On Tuesday afternoon, liberal Magyar Narancs published an interview with billionaire American-Hungarian financier George Soros, in which he yet again formed strong opinions on Orbán. Reacting to this, Fidesz’s parliamentary group leader posted a photo from the Kádár era to prove the prime minister’s commitment to democracy and his stance against dictatorial regimes.
The following extract is from an interview by Magyar Narancs on the occasion of George Soros’ 90th birthday. They talked about Soros’s foundations, the expulsion of CEU, and his views on the EU and Hungary.
In response to a question about the reasons behind CEU’s expulsion and the Open Society Foundation having to leave Budapest, Soros’s answer included a comparison between Lukashenko and Orbán.
“When he expelled the Foundation and the University, Orbán did nothing else, just followed Lukashenko’s example – it first happened in Belarus that the foundation was banned, and Lukashenko was the one to expel the European Humanities University from Minsk. It seems like Orbán is his best student.”
Máté Kocsis, Fidesz’s parliamentary group leader responded to this comparison on his official FB page.
Az agg amerikai spekuláns, Soros György szerint Orbán Viktor “Lukasenko legjobb tanítványa”. Orbán Viktor viszonya a diktatúrákhoz az alábbi képen jól látható. Ez a Fidesz válasza Soros György hazugságára.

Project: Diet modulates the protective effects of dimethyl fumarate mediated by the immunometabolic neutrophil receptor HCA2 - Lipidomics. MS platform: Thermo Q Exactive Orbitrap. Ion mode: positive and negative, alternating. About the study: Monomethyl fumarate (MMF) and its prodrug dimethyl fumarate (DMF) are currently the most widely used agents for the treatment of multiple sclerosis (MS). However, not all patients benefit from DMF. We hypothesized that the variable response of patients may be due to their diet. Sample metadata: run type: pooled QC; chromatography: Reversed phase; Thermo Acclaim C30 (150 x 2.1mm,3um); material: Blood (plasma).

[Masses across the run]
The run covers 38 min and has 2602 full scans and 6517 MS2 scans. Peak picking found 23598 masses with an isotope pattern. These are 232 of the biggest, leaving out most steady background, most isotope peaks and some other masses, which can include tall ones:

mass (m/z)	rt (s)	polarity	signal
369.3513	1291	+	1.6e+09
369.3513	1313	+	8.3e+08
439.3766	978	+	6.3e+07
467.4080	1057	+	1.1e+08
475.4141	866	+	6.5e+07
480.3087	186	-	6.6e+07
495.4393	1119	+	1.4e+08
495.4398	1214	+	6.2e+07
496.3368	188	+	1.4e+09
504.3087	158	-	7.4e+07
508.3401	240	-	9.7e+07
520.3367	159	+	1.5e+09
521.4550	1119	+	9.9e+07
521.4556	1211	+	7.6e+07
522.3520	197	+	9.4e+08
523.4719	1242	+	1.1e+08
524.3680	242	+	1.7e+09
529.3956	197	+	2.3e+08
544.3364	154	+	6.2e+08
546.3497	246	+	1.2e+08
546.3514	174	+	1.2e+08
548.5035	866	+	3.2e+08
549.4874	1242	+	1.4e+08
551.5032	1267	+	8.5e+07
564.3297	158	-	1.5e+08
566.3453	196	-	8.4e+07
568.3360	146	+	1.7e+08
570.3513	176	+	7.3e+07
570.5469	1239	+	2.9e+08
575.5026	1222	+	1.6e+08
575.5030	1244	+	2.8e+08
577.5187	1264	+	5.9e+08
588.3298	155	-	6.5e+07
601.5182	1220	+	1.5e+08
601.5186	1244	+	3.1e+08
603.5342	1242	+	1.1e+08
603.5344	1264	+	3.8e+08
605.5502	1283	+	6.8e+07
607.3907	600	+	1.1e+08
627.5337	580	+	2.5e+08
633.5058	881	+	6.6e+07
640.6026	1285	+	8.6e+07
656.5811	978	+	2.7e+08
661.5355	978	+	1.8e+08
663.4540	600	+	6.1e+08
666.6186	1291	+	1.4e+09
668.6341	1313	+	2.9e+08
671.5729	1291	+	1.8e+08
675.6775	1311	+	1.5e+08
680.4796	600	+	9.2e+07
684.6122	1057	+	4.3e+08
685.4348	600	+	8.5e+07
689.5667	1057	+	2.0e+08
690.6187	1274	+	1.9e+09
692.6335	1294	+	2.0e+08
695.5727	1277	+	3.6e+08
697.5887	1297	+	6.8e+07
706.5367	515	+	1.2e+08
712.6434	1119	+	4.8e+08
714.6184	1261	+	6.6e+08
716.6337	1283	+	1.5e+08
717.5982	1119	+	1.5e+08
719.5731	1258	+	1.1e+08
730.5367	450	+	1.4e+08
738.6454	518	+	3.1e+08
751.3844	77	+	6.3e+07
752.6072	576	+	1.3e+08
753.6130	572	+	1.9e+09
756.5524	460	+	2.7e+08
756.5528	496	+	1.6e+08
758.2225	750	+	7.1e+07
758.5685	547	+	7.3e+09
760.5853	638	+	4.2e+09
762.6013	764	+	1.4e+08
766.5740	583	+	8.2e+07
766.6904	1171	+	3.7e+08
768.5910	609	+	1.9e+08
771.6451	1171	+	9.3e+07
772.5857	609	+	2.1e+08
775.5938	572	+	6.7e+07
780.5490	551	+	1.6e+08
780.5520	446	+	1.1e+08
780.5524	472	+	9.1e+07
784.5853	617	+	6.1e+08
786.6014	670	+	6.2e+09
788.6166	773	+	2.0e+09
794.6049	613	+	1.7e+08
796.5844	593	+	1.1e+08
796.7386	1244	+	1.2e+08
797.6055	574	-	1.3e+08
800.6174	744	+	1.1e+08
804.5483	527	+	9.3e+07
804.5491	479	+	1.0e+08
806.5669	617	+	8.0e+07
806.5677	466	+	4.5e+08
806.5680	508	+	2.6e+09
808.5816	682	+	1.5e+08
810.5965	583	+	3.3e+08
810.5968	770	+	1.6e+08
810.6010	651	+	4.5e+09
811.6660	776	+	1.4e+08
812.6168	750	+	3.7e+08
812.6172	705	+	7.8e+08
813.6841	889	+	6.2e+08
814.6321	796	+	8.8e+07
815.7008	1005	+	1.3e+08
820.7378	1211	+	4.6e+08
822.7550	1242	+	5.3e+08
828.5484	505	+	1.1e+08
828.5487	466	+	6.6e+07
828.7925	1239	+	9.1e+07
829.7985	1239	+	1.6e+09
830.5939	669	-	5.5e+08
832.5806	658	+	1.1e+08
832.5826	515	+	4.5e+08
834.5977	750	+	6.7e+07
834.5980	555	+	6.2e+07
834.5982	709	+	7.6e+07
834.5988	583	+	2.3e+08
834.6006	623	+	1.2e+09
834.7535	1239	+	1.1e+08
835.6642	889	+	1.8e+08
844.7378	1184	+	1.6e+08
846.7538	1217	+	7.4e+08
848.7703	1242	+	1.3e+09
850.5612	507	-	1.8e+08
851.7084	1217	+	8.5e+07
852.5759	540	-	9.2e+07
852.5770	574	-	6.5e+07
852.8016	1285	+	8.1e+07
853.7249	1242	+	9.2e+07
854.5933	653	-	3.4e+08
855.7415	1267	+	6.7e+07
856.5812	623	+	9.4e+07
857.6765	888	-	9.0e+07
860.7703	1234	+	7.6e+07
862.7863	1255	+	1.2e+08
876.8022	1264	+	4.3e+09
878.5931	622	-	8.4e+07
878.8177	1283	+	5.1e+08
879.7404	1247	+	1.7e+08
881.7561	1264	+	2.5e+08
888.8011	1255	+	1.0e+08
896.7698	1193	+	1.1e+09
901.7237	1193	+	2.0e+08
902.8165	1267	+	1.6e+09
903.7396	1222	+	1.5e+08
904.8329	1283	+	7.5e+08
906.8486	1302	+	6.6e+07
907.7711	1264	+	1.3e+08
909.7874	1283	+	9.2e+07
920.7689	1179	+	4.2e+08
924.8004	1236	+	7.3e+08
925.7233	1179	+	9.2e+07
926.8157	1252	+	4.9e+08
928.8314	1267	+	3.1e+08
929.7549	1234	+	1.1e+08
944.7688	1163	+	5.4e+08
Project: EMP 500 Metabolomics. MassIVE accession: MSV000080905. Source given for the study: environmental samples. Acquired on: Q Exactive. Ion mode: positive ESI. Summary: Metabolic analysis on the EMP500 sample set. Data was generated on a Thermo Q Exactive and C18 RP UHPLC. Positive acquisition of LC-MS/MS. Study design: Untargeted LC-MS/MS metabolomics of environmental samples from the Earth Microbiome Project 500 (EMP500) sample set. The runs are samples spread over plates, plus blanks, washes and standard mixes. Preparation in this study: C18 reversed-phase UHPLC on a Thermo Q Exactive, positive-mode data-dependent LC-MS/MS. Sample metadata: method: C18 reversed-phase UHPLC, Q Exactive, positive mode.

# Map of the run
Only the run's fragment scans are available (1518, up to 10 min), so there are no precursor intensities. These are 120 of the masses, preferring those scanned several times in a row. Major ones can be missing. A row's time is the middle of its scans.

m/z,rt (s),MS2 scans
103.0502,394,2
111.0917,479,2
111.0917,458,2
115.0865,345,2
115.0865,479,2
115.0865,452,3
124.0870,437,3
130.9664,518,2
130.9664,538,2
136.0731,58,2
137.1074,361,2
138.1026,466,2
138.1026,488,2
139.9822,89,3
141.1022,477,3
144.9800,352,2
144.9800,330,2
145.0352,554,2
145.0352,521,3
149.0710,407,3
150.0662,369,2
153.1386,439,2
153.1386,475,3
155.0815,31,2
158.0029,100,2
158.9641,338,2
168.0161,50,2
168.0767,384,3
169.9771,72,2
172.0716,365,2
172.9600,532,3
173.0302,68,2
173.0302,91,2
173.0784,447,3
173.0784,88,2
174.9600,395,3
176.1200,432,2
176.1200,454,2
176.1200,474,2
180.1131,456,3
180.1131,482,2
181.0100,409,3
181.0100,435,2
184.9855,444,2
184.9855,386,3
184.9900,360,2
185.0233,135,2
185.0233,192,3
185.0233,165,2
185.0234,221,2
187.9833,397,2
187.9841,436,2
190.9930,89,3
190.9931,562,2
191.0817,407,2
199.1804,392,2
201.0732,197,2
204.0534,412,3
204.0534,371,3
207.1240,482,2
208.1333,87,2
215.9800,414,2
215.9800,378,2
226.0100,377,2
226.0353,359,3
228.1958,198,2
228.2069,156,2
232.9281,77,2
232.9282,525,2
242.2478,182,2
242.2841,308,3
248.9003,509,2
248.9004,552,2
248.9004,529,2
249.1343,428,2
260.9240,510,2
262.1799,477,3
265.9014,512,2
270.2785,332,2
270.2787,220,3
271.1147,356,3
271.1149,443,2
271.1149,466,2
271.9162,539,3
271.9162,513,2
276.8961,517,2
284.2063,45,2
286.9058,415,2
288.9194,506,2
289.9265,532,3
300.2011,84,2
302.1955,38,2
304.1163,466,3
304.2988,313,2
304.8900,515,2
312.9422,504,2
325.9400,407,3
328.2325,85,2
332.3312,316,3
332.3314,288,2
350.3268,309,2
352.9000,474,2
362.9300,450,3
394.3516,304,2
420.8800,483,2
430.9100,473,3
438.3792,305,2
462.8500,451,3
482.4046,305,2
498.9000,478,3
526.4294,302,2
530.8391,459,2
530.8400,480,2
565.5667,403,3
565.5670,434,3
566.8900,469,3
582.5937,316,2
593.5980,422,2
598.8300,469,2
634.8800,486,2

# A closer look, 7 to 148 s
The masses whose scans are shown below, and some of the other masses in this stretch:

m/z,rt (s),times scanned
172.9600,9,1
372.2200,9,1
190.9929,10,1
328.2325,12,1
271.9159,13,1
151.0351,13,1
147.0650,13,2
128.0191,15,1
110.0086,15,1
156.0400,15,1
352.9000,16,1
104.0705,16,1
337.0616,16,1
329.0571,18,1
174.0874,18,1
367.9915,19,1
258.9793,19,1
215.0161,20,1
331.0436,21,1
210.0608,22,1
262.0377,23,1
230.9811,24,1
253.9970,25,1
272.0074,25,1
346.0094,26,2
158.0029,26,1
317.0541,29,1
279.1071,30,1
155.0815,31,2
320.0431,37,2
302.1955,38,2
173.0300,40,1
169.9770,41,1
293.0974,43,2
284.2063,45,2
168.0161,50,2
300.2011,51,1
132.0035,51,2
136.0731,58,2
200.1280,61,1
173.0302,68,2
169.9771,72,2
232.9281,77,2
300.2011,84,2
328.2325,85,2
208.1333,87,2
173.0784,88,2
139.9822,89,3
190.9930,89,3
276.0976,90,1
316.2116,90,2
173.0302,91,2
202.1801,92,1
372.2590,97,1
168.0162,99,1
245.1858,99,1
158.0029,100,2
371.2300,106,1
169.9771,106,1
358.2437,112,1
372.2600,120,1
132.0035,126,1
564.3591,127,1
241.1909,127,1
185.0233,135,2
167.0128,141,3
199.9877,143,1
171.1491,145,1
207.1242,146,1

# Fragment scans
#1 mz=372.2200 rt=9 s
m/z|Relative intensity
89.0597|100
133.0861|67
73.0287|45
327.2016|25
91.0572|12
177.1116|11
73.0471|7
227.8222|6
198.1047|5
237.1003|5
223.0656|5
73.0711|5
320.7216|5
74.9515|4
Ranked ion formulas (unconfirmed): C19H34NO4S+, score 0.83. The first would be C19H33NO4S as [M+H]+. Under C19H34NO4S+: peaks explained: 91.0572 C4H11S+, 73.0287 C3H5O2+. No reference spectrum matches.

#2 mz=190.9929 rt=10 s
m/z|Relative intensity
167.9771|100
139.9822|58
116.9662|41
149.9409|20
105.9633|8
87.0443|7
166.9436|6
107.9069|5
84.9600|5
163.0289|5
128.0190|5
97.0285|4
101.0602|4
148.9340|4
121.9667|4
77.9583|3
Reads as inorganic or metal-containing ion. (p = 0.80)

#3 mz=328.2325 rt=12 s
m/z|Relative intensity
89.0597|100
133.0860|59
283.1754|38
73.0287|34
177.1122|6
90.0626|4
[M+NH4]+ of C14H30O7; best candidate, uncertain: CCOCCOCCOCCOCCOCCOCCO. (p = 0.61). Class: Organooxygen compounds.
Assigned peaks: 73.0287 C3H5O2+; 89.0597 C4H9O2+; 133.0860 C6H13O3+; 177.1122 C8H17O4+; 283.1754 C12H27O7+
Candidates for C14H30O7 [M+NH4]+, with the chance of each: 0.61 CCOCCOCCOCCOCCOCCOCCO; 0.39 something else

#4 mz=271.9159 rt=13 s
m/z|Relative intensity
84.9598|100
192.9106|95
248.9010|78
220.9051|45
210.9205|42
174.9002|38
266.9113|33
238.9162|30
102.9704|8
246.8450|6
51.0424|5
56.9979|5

Közzétette: Kocsis Máté – 2020. augusztus 18., kedd
“The old American speculator, George Soros believes that Viktor Orbán is ‘Lukashenko’s best student.’ In this picture, Viktor Orbán’s relation to dictatorship can be observed very clearly. This is the Fidesz’s response to George Soros’s lie.”
The picture shows Viktor Orbán after a protest against Kádár’s dictatorship. The protest was organised on the anniversary of martyred prime minister Imre Nagy’s execution on 16th of June 1988, and the picture shows Orbán being forced to a police car with a truncheon. The protest is important due to the role Imre Nagy played in Hungary’s 20th-century history. He was a Hungarian communist politician and prime minister between 1953 and 1955. During the 1956 revolution, he sided with the Hungarian people, for which he was subsequently executed. In the following Kádár era, it was forbidden to even mention his name – on the other hand, Nagy became a symbol of resistance. Thus, protesting and commemorating his death before the regime changed meant commitment against the Soviets and against dictatorship.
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Featured image by Dániel Végel/MTI